Theaster Gates, ‘Every Collection Should Have One’, 2016, Richard Gray Gallery

About Theaster Gates

Claiming, “I think I’m a full-time artist, a full-time urban planner, and a full-time preacher with an aspiration of no longer needing any of those titles,” Theaster Gates makes work focused on racism and poverty in America, and works to make change in downtrodden communities across the country. His practice is grounded in African-American history and culture, and in his own experience growing up on the South Side of Chicago. Slavery, industrial exploitation, and the Civil Rights Movement feature prominently in his sculptures, installations, and performances, into which he incorporates such materials as shoe shine stations and fire hoses. During the 2008 financial crisis, Gates decided to focus on fostering improvement through art. Starting in his own neighborhood and expanding to other communities, he has effectively rejuvenated numerous abandoned buildings, transforming them into vibrant social hubs and cultural spaces.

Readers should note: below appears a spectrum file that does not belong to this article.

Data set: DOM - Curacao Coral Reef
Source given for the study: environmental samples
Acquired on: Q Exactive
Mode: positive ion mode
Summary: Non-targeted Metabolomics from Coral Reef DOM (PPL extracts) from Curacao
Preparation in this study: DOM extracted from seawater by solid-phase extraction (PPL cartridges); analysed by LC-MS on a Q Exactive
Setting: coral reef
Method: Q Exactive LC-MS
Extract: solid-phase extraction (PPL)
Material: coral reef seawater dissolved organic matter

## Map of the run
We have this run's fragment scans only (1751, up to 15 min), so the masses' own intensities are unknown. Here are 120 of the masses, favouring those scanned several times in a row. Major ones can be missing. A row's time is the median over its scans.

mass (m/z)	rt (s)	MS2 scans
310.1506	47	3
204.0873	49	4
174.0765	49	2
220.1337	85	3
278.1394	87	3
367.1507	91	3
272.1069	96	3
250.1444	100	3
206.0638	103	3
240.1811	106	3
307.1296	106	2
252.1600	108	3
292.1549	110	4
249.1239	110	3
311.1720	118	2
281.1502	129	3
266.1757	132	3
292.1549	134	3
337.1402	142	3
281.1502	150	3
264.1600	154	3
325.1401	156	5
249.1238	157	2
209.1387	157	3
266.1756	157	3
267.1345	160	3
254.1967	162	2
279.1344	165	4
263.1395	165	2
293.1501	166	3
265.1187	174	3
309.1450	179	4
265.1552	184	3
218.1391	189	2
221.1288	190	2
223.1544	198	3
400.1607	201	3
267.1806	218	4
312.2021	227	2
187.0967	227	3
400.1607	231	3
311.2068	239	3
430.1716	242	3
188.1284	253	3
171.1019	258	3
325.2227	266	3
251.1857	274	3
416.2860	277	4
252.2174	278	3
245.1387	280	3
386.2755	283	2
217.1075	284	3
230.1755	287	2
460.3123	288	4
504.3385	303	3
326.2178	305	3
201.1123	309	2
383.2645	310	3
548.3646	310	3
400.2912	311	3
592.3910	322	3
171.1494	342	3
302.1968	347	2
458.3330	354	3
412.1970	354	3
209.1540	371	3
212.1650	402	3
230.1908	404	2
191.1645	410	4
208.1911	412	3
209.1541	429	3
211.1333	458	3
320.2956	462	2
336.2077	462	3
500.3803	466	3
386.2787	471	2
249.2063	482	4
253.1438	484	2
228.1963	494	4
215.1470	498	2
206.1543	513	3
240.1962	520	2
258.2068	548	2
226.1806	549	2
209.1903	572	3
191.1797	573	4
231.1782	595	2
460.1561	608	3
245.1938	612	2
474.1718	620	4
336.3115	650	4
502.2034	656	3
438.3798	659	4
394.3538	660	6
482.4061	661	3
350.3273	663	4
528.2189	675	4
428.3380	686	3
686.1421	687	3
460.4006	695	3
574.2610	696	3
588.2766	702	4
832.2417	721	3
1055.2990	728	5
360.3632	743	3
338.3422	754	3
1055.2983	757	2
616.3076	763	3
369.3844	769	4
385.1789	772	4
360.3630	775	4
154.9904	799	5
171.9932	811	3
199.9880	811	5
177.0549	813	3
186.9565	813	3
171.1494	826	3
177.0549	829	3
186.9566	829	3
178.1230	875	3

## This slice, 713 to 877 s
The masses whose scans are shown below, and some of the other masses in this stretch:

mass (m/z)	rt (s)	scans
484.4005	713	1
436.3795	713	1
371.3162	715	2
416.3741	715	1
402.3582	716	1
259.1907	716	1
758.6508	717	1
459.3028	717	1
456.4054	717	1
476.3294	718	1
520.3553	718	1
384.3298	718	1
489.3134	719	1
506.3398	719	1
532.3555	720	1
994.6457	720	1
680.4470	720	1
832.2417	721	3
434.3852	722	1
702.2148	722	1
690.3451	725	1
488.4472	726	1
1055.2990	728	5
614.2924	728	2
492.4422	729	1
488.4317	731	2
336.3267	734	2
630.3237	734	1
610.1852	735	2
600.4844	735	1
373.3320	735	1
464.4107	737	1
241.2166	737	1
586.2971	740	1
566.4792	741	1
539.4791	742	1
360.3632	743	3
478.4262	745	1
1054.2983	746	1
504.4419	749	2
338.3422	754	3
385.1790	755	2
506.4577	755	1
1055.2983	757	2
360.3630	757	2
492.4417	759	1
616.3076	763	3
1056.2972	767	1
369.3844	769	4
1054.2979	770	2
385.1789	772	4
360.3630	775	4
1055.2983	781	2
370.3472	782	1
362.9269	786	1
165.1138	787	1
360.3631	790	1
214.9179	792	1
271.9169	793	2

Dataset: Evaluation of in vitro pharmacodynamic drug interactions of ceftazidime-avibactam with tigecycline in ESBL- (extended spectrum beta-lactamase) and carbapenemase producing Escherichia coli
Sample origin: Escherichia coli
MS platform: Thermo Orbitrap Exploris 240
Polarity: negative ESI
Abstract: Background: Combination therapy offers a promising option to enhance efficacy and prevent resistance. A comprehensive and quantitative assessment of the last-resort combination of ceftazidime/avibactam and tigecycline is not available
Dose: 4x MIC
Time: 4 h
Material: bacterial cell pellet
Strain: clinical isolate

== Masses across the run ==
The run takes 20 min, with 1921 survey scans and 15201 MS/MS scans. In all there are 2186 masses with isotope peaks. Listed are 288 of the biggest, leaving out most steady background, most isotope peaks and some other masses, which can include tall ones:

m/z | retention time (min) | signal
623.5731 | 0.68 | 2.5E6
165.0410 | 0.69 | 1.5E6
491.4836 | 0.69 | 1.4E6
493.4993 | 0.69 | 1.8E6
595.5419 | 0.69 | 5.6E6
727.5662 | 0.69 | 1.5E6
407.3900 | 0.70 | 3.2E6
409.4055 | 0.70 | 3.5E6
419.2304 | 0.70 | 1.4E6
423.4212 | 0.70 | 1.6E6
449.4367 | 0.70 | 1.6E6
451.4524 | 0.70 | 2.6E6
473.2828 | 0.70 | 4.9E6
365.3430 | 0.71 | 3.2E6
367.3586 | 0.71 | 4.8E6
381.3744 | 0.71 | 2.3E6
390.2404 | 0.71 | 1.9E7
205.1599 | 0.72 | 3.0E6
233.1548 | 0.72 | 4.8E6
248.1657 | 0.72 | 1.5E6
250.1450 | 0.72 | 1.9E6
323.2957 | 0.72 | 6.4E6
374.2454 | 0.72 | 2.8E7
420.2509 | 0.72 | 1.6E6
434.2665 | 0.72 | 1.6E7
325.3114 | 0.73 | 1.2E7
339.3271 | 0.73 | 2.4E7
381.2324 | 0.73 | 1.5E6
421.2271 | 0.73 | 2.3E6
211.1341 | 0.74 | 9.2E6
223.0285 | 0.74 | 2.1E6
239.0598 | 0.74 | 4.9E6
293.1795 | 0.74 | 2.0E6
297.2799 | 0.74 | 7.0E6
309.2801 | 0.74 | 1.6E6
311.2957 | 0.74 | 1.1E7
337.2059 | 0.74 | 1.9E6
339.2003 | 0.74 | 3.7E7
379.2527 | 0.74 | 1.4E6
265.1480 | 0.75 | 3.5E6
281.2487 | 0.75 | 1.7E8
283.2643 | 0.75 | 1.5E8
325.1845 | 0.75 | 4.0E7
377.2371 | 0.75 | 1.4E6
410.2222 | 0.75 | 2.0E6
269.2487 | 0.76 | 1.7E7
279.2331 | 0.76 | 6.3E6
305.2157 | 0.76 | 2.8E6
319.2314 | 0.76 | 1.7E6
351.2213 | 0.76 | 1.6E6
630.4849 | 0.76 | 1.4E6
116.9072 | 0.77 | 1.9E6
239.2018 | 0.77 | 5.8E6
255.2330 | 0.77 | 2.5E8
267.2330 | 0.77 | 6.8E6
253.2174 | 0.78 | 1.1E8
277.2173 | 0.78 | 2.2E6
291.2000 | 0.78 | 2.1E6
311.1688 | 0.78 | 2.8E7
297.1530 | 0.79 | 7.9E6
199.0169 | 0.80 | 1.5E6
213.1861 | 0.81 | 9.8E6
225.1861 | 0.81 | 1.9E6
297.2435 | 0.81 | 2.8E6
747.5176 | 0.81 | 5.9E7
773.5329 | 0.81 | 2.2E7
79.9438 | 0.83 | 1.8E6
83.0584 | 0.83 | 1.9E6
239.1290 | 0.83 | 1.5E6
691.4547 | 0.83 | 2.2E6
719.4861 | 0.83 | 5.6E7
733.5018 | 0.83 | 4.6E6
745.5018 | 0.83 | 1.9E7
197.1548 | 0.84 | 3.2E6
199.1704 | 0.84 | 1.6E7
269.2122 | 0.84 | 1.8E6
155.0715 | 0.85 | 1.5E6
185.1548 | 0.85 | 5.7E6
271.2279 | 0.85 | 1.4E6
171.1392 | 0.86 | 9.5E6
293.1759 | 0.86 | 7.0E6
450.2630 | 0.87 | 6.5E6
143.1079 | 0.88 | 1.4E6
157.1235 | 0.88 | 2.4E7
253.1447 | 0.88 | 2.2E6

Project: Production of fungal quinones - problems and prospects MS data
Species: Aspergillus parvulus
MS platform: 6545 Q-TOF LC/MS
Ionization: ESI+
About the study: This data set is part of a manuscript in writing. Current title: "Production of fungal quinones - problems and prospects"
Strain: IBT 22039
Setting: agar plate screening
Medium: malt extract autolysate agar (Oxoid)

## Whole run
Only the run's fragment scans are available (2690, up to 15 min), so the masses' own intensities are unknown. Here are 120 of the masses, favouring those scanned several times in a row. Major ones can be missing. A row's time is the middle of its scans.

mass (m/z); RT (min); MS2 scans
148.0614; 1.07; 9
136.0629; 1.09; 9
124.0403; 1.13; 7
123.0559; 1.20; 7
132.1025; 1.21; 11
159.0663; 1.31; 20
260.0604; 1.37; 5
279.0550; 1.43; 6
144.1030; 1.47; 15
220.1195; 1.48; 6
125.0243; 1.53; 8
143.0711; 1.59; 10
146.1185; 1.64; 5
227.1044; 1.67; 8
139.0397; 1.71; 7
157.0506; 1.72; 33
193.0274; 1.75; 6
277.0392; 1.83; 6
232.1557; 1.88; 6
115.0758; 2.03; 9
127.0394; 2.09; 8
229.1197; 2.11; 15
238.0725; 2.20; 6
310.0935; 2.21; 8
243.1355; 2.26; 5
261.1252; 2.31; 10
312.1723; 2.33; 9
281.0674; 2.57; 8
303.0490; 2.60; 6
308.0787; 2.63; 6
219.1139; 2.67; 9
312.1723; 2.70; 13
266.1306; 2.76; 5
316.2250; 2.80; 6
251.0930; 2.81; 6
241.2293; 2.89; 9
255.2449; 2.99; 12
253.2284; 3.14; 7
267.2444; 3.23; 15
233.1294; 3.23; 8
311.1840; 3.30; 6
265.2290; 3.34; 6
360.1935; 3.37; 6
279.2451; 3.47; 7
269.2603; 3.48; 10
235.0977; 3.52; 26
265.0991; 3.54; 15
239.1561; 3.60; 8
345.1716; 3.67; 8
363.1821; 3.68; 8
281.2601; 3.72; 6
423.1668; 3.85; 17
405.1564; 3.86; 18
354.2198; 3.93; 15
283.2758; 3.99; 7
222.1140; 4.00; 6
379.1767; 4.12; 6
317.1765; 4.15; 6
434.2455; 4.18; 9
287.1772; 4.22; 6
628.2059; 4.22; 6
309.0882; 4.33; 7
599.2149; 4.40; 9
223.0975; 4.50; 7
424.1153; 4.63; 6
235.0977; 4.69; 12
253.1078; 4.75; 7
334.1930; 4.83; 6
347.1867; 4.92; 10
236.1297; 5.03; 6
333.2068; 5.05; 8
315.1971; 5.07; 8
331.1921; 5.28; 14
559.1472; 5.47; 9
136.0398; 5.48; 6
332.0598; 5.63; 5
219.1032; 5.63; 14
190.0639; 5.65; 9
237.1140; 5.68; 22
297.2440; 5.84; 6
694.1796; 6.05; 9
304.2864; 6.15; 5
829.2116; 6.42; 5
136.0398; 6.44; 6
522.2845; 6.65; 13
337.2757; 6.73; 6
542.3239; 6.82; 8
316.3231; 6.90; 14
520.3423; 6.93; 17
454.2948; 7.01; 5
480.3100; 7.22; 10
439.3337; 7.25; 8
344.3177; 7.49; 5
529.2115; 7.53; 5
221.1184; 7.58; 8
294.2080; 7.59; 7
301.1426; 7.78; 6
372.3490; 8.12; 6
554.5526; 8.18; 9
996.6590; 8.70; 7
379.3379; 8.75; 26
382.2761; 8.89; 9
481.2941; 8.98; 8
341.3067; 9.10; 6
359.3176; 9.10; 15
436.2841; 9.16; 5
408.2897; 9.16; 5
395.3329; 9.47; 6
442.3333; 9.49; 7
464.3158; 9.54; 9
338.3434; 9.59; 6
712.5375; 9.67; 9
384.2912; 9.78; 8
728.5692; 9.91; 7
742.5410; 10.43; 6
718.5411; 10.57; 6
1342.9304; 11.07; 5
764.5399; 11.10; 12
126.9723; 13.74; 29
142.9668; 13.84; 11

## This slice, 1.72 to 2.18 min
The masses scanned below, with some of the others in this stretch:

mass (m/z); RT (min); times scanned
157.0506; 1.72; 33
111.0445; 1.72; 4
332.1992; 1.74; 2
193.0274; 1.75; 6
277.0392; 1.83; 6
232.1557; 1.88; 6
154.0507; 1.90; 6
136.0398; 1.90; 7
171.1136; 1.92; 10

American, b. 1973, Chicago, Illinois, based in Chicago, Illinois